Black Lives Matter
- “I be woke as a motherfucker.”
~ a white BLM protester
Black Lives Matter (BLM) is an organized (occasionally disorganized) movement advocating for non-violent (occasionally violent) civil disobedience in protest against incidents of police brutality against African Americans.
The movement was founded in 2013 after suspicious black death no. 1768999 (Trayvon Martin) and gained a powerful slogan, "Hands Up Don't Shoot" after suspicious black death no. 1769741 (Michael Brown). However, it really took off in 2020, when a COVID-weary population spilled out on to the streets – not after suspicious black death no. 1787485 (Atatiana Jefferson) or suspicious black death no. 1787488 (Breonna Taylor), but rather suspicious black death no. 1787490.
Suspicious black death no. 1787490
- “Hey listen, he had a fake $20-dollar bill and then he was resisting arrest, that could have happened to any white person just the same.”
~ a conservative commenter
- “Even, like, Charlotte from Sex and the City?”
~ a liberal commenter
Suspicious black death no. 1787490 was that of George Floyd, who was detained by police on suspicion of using a counterfeit $20 bill. He complained that he was having breathing difficulties and did not want to remain in the police car. Officer Derek Chauvin struggled with him in the back, pulled him out, let him fall to the floor, and then inexplicably knelt on his neck for 8 minutes 46 seconds.
Unfortunately for Chauvin, several witnesses, who could not form a sentence without saying the word "bro", filmed his rather unorthodox approach to a man who presumably should have either been driven to a hospital if you believed him or a police station if you didn't.
The publication of the video was explosive, coming as it did in the midst of COVID-influenced discontent: widespread financial turmoil, a kind of subdued but simmering end-of-days vibe, and a host of depressing attempts to keep television shows going, including an appalling use of CGI in the series finale of The Blacklist. (See right.)
Many protests were staged around the country with several descending into tussles, fracas, melées, scuffles, skirmishes and brouhahas. The Target in Minneapolis was looted and vandalized, possibly because it was depressing for many young locals to contemplate it as a potential workplace.
A number of celebrities were moved to contribute to BLM as a result of the protests, with Kanye West offering to put up $1 million to pay protesters' bail money. Unfortunately, despite Kanye's status as the genius of his generation, he mistakenly ended up paying the bail of Derek Chauvin, who is now at large and considered dangerous when stooping.
Black lives mattering
~ a conservative commenter
~ a very conservative commenter
- “#Black Lives Matter doesn't imply that white lives don't matter. It speaks of the fact that black people feel like they get killed in huge numbers every year and nothing gets done about it. This ... this isn't snappy enough for a hashtag, is it?”
~ a liberal commenter
The popularization of BLM split the U.S. into two groups of people: those who thought black lives should have more value applied to them, and those who thought current levels were probably about right.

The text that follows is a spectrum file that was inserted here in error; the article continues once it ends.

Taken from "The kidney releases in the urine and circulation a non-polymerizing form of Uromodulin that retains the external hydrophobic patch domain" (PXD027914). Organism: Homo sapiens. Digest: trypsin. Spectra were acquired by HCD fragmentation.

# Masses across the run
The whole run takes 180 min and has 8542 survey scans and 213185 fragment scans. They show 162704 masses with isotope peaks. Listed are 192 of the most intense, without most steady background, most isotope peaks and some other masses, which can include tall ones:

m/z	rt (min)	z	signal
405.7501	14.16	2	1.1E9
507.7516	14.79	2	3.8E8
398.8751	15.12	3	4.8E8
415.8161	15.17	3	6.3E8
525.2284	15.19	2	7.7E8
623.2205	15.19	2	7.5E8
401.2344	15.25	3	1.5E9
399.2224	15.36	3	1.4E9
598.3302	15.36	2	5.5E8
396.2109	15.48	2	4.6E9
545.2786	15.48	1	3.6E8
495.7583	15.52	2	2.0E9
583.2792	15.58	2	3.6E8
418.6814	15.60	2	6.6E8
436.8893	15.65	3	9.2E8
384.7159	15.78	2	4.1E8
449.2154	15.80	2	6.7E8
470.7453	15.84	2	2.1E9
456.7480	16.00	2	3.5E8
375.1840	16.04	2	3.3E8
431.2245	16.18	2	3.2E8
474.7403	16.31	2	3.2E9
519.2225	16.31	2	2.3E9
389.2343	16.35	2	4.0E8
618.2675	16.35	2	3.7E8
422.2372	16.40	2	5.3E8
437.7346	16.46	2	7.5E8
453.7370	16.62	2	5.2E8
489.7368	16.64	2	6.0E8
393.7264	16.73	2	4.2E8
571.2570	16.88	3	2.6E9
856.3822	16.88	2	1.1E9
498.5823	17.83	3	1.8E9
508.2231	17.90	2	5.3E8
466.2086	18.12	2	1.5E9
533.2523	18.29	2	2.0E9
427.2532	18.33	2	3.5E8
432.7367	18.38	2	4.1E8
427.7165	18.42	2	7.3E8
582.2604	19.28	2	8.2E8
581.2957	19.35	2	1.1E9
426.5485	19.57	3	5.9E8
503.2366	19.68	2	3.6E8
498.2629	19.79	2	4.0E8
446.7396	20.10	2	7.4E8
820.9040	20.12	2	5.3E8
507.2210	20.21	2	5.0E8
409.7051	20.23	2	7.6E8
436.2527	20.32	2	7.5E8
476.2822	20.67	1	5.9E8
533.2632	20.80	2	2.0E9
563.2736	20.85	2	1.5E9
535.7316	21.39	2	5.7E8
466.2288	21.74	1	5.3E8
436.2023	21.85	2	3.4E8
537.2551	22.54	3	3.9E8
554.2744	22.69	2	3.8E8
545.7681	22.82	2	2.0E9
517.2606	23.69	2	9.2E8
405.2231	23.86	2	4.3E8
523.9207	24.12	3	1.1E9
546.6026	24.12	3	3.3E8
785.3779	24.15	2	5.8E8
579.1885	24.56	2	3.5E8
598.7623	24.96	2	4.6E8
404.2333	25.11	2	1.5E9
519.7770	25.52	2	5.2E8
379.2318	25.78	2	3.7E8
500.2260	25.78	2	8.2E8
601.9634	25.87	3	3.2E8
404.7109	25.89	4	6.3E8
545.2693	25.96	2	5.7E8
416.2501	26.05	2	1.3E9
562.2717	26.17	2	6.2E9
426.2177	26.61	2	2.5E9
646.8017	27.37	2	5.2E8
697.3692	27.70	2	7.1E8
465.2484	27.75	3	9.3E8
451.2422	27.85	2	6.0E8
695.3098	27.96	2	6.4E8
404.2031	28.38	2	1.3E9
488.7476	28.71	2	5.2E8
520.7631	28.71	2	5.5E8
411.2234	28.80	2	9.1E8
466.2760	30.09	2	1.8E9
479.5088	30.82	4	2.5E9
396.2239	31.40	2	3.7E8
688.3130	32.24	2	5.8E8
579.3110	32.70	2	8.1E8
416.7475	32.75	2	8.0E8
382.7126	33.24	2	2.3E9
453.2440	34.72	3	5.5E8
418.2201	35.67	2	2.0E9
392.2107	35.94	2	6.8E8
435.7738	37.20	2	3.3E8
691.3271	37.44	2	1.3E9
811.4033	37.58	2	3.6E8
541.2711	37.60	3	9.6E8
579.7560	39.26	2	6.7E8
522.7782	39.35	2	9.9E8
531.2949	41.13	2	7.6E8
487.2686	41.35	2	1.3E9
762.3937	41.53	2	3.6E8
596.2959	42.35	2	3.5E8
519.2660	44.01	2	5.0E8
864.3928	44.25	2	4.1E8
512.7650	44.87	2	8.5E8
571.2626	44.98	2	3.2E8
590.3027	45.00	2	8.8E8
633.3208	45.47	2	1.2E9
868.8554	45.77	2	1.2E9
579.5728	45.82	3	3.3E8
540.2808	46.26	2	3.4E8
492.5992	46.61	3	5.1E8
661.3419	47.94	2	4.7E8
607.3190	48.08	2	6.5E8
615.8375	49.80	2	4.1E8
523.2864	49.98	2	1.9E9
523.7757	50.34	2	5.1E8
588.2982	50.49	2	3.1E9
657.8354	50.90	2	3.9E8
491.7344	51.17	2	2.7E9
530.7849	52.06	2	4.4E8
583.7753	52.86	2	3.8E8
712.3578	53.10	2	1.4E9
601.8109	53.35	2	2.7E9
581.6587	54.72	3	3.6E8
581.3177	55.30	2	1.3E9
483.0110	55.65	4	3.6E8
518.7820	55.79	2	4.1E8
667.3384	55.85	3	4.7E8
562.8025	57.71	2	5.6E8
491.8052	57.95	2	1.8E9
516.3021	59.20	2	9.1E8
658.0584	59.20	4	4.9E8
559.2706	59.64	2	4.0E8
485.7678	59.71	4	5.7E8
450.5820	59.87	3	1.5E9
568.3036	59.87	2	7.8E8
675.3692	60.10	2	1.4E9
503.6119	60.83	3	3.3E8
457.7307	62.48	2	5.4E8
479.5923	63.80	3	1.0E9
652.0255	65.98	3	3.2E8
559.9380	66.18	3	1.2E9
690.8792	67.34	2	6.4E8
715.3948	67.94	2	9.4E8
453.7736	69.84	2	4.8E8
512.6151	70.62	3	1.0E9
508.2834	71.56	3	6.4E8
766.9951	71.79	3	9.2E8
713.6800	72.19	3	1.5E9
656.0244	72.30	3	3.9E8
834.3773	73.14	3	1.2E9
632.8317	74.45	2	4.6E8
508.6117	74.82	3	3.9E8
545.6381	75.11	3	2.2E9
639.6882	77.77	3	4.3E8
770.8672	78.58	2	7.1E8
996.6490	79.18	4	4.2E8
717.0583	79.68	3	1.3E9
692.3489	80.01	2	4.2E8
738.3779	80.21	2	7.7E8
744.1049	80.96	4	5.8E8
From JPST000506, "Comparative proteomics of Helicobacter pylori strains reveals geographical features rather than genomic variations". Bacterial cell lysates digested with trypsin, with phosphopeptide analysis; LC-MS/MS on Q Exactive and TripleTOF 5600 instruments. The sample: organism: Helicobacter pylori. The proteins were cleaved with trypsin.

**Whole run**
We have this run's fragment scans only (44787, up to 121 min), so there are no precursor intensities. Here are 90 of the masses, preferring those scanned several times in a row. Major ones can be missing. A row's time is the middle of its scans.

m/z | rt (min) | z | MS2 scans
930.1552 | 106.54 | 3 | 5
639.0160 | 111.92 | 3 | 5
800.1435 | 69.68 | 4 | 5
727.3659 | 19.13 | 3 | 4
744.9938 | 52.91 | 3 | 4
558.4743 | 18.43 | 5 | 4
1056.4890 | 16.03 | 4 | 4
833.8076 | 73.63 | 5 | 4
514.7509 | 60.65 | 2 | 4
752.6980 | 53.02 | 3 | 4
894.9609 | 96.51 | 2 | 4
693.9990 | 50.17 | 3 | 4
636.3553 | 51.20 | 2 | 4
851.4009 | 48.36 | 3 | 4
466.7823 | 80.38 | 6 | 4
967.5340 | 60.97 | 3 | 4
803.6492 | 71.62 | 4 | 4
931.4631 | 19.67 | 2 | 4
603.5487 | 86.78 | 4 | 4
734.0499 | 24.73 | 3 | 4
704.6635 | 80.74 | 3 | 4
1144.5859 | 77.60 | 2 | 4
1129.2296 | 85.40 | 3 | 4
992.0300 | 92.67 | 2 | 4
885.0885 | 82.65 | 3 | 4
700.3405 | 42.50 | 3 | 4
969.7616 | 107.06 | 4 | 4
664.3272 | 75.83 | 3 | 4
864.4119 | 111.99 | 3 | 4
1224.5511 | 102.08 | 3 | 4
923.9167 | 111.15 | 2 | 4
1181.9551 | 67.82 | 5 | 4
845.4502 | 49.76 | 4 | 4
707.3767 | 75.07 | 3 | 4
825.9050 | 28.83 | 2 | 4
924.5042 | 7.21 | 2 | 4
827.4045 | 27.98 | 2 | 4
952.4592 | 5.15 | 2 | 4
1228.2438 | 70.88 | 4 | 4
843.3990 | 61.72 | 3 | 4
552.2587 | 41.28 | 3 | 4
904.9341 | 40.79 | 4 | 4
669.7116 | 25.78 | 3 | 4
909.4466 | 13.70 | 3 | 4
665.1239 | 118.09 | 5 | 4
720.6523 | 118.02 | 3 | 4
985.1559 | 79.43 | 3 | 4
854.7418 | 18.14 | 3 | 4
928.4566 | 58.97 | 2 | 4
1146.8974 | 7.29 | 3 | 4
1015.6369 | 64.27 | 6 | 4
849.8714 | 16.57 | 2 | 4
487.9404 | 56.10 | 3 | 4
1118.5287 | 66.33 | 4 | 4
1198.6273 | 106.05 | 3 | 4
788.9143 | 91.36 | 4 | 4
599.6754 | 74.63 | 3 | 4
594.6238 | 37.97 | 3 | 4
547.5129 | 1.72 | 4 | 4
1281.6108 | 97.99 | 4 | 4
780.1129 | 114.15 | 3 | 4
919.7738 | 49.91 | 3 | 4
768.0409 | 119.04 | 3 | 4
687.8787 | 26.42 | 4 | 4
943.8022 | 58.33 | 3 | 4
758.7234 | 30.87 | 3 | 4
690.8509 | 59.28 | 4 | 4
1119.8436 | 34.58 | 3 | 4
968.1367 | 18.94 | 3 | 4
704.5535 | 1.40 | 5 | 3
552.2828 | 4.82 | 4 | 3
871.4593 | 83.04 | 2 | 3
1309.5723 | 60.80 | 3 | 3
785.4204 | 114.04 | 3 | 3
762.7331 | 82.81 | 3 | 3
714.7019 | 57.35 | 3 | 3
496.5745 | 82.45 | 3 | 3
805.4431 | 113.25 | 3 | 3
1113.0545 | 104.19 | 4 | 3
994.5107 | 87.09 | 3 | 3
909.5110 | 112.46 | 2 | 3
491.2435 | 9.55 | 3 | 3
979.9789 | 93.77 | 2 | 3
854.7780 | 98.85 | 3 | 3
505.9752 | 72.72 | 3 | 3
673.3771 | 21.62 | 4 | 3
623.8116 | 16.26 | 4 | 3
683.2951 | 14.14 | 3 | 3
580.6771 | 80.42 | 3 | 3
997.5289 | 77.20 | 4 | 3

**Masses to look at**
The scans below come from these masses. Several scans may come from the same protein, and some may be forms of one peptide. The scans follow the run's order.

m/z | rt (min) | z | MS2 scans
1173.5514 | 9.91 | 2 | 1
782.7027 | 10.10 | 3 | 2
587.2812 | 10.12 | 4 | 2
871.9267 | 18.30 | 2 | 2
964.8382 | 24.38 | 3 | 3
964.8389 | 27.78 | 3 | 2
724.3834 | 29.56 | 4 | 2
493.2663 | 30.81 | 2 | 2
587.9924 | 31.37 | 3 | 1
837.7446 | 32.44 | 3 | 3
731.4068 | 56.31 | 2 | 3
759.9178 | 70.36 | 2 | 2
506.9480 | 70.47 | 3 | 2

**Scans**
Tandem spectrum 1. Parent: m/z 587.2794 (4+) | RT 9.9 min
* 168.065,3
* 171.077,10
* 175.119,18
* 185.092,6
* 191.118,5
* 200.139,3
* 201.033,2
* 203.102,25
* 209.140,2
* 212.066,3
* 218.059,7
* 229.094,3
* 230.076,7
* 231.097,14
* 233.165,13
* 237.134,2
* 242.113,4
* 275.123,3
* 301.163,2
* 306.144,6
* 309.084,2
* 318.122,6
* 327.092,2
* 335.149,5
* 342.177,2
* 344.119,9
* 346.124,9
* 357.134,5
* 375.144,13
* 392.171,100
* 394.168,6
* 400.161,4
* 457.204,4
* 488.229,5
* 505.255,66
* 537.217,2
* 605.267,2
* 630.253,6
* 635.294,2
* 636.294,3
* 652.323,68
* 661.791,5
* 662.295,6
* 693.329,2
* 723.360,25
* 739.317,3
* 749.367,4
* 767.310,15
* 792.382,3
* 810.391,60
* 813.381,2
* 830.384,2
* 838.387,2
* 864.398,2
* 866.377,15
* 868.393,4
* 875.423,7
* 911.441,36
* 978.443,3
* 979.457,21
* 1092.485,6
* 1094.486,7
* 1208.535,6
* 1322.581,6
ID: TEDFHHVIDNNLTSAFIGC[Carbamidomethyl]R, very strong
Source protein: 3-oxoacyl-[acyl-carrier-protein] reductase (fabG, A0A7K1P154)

The modern age of readily available data meant that Liberals could point out that black people make up 23% of people dying in custody, but only 13% of the population. Conservatives could then counter and say while black people made up 23% of people dying in custody, they made up 27% of arrests, so the murder per capita rate might be high, but the murder per arrest rate was actually better than that of the average American.
Unfortunately, the next chapter in the debate was too complex and nuanced for social media posts.
- Liberals would point out that black men were much more likely to be arrested for possession of drugs, despite surveys showing similar rates of consumption across races.
- Conservatives would point to the high rate of arrests for violent crimes among black men, which could not be blamed on over-policing, and which contrast with other ethnic minority groups.
- Liberals would counter that there is a fundamental problem between comparing a first/second/third immigrant (arriving from a wide range of economic and social backgrounds) and a member of a community which has been almost entirely among the poorest in society for centuries, and that the poorest of white Americans were likely to have similar crime rates.
- Conservatives would hit back demanding to see the data, before noting the high prevalence of black men involved in drug dealing, before adding that rap was partly to blame.
It was all too much, so users on both sides settled on calling each other fucking idiots.
Defunding the police
- “Fuck the police! Fuck 'em! Your house gets robbed, your cousin gets killed, your sister gets raped, where they at?”
~ a liberal commenter
- “But, like, who are you going to call if your sister actually gets raped?”
~ a conservative commenter
One major BLM proposal was to reallocate funds from policing to often-neglected areas such as education, public health, housing, and youth services. It was dubbed "defunding the police". This term, which suggested the police budget would be reduced to roughly $0, was readily seized upon by Fox News and other conservative news sources, who willfully extended this misconception of "defunding" for the purpose of getting their viewers all riled up. Which is how they like it.
The lack of understanding among Fox News presenters and viewers was unfortunately shared by many BLM protesters, who also took the slogan literally. This was most clearly evident in a gentrified district of Seattle, where the Capitol Hill Autonomous Zone (CHAZ), later the Capitol Hill Organized (or Occupied) Protest (CHOP), was formed. (A further attempt to rename the group, as Capitol Hill Independent New Kingdom, was exposed as the work of racist troublemakers.)
The independent state held steady for two weeks, but locals lost affection for the idea when they noticed that the presence of police cars had not only been replaced by urban vegetable gardens – as promised – but also renegade gun-toting watchmen.
Focus on inanimate objects
After more than a week of real world protests, June 2 saw a "blackout" on social media, which meant that protesters boycotted all social media indefinitely in protest at how super-rich Silicone Valley CEO's happily accept racist content as long as it generates traffic, and avoid taxes as much as humanly possible – taxes which could be used to fight inequality.